Overall, residential construction continued to improve in July, although the component numbers on permits, starts, and completions continue to more or less lurch upward in fits and starts.  Figures posted today by the U.S. Census Bureau and Department of Housing and Urban Development show improvements in permitting while starts slipped slightly - the mirror opposite of the figures in June. 

Permits were issued during the month at a seasonally adjusted annual rate of 812,000.  This was a 6.8 percent increase from an upwardly revised June estimate of 760,000.  Permitting in June was estimated at a rate of 755,000, a 3.4 percent dip its previous month.  Despite the almost monthly swings, July permits were issued at a rate 29.5 percent higher than in July 2011.

Permits were issued for single family construction at a rate of 513,000, up 4.5 percent from the revised June figure of 491,000 (revised from 493,000).  Permits for units in buildings with five or more were at a rate of 274,000, up from 241,000 in June.

Building Permits

Housing starts, on the other hand, had jumped 6.9 percent from May to June, but the June number was revised downward today from 760,000 to 754,000, although still representing a sizeable increase, and the July estimate was 1.1 percent below that new June number for a current annual rate of 746,000.  In July 2011 the rate was 614,000 units.

Single family starts in July were at a rate of 502,000, down 6.5 percent from the June figure of 537,000.  Multi-family starts were at the rate of 229,000 units.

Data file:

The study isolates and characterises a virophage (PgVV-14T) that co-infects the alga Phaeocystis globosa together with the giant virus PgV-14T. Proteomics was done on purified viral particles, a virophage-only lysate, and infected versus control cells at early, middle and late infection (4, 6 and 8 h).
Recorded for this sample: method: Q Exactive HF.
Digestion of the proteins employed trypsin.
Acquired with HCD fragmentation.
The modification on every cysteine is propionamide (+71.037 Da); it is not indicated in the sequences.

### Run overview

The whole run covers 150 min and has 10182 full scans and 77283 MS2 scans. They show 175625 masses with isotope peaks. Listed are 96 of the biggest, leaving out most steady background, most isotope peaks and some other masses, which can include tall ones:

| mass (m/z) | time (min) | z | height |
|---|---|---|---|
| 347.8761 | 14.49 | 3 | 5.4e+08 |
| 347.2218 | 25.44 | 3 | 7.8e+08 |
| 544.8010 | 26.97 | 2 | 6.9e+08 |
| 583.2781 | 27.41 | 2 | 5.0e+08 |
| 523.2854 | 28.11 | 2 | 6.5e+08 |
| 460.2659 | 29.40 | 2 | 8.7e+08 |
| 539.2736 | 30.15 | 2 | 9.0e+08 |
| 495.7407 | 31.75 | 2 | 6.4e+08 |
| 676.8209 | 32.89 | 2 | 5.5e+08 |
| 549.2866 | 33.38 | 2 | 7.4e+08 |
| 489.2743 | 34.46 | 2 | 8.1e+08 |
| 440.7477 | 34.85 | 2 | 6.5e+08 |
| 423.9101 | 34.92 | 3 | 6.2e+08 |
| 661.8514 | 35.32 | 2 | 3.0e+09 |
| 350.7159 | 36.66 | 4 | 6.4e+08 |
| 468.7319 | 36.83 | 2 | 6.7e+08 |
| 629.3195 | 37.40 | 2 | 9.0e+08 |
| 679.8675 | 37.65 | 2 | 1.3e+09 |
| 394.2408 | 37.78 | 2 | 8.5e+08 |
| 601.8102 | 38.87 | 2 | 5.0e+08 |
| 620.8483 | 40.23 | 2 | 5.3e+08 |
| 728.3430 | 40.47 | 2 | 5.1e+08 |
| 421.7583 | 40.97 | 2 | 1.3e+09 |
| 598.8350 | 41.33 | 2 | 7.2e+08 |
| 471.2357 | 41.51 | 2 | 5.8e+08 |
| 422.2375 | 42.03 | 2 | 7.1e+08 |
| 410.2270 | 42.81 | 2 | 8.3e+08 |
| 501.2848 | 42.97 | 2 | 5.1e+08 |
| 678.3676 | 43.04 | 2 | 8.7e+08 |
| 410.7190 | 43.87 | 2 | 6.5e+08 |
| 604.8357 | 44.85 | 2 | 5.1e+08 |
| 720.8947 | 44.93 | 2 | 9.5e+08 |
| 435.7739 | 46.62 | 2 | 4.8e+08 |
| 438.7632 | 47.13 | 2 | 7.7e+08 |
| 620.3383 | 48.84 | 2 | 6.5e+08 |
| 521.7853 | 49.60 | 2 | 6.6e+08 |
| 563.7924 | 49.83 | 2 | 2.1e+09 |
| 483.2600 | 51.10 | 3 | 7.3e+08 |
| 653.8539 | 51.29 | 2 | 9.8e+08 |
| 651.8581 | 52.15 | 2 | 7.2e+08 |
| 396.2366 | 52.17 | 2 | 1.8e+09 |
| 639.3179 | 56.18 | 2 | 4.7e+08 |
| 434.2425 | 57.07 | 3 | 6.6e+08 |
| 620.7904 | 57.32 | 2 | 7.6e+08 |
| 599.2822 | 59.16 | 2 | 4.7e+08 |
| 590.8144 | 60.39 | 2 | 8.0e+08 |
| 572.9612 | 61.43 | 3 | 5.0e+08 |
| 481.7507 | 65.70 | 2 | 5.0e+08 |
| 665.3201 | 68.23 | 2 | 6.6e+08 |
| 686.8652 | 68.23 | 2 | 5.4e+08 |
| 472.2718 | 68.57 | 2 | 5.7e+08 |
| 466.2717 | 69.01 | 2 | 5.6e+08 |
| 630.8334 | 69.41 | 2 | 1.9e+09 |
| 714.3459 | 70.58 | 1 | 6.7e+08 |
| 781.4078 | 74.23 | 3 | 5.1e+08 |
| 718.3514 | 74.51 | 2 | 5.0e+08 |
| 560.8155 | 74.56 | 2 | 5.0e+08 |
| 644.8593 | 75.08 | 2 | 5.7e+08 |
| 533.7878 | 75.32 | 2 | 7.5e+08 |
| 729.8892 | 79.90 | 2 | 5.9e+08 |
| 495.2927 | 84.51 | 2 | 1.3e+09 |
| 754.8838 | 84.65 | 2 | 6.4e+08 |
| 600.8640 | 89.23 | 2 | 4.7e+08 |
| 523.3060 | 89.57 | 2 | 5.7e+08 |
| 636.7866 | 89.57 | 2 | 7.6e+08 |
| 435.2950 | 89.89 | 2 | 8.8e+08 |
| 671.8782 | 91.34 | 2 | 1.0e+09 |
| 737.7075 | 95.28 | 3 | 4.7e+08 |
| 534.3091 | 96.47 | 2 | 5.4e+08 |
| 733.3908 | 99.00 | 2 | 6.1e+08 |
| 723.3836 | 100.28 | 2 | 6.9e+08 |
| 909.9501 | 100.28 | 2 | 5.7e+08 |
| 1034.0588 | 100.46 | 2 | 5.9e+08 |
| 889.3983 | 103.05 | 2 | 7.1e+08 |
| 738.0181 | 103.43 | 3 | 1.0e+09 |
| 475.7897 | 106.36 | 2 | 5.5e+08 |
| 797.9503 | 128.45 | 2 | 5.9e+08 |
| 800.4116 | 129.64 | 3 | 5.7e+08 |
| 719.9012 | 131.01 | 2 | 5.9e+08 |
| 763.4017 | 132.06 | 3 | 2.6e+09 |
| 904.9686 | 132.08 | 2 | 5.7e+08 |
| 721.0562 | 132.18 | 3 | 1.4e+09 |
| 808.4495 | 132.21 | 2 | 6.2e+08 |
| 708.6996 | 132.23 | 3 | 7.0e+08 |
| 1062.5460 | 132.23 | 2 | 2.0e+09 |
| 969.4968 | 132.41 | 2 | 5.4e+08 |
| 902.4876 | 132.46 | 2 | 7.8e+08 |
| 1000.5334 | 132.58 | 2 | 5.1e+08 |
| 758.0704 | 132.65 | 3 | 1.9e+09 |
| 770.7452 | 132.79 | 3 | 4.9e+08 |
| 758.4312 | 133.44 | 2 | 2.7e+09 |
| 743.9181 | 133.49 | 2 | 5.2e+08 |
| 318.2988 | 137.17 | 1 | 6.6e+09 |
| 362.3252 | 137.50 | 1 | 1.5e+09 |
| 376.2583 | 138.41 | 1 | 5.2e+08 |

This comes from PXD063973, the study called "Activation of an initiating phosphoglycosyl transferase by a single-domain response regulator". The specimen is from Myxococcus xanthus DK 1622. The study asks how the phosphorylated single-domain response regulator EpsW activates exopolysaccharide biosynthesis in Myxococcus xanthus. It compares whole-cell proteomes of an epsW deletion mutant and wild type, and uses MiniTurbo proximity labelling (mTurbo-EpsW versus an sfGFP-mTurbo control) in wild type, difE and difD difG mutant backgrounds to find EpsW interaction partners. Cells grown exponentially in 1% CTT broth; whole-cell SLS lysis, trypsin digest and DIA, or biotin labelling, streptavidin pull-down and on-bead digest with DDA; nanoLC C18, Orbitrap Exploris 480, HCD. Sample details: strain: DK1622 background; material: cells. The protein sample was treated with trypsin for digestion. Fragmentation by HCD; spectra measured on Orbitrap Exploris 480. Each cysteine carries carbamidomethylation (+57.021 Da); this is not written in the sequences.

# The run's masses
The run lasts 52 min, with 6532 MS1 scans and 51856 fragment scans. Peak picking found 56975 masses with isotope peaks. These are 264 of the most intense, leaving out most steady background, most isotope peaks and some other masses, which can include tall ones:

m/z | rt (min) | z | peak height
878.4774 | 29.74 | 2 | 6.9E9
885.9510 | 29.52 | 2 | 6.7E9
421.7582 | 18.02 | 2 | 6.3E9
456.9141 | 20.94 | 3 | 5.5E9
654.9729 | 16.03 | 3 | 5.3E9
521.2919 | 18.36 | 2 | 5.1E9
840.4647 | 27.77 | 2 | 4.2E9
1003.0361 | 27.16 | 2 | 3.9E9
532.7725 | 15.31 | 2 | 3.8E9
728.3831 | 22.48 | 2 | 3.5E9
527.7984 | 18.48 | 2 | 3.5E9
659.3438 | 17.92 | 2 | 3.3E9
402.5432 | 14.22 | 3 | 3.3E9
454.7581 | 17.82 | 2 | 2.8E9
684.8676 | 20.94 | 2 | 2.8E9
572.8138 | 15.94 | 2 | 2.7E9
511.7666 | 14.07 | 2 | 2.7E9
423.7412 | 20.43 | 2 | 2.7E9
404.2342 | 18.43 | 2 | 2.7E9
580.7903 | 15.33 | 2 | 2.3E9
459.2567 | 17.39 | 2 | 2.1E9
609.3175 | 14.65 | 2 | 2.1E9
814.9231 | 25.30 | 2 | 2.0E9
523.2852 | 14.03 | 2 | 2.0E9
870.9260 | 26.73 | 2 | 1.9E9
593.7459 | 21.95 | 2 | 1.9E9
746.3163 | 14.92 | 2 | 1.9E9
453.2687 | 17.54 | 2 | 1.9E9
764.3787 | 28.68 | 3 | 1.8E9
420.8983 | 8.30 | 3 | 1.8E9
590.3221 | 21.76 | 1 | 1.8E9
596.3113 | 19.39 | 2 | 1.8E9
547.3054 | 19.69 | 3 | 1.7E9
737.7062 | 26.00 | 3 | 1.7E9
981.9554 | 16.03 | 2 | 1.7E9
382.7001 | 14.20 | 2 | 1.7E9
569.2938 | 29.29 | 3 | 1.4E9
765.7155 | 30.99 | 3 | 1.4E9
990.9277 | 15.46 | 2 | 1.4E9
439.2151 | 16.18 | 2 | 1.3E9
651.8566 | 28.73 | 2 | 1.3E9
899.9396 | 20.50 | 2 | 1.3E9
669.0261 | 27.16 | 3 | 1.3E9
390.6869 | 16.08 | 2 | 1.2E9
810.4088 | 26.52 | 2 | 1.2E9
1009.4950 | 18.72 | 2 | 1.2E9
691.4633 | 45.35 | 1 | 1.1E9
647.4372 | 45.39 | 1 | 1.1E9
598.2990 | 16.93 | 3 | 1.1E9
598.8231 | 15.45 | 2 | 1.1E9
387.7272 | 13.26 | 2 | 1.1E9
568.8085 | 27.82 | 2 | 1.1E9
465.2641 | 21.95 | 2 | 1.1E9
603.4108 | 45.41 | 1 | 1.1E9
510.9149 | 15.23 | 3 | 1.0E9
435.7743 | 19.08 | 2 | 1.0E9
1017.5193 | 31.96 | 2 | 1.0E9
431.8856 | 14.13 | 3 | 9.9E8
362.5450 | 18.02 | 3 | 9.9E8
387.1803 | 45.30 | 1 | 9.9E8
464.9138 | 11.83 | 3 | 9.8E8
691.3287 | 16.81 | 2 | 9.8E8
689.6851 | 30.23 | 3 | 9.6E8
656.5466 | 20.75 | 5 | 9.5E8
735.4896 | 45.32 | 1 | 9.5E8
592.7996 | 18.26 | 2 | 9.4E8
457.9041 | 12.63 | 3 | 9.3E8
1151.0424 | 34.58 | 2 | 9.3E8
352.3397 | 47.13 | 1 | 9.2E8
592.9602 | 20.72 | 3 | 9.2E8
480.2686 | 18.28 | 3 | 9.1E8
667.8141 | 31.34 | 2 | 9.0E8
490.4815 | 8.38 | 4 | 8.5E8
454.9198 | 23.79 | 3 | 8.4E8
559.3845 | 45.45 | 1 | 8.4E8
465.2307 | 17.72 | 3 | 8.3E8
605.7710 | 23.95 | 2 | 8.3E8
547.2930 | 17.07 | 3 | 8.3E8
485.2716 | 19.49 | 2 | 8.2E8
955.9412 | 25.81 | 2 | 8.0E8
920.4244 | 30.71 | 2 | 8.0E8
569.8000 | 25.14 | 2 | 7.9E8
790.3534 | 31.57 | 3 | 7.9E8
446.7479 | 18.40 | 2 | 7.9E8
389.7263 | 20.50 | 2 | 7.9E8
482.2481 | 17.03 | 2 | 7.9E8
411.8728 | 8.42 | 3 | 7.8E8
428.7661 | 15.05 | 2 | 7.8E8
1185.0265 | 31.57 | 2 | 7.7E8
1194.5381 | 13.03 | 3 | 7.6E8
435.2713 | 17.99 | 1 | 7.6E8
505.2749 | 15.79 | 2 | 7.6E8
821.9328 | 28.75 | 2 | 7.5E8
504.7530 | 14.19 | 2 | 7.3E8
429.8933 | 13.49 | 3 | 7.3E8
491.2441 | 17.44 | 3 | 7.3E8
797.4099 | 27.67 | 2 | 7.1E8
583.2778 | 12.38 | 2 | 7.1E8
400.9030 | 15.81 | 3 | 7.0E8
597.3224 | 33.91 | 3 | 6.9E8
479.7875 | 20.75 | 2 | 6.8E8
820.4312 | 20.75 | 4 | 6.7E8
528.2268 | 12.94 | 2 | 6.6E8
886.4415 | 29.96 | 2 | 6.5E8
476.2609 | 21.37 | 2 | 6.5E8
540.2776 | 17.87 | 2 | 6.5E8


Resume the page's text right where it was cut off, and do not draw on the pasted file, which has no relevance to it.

Housing Starts

Privately owned housing completions were up 7.1 percent from the upwardly revised June number of 624,000 to 668,000 which was 5.4 percent higher than the rate a year earlier.  Single family completions were at a rate of 448,000, 5.9 percent higher than the revised rate of 476,000 in June.  Multi-family completions were at a 209,000 unit pace.   

On a non-seasonally adjusted basis, there were 72,200 permits issued nationally in July and 71,700 housing starts.  Fifty-eight thousand housing units were completed during the period.

In the Northeast permits increased by 12.2 percent from June and housing starts were down 1.3 percent.  Permits were down 4.2 percent in the Midwest while starts surged by 17.0 percent.  In the South the changes in permitting and starts were +5.8 and -2.5 percent respectively and in the West +14.0 and -5.3 percent.

At the end of July there were outstanding permits for 88,900 residential units, 42,800 of which were single family dwellings.  As always seems to be the case, more than half (49,000) of these permits for which construction had not started were located in the South.  There were 489,000 units under construction at the end of the period, 262,000 of which were single family units.  Of the total, 210,000 incomplete units were in the South.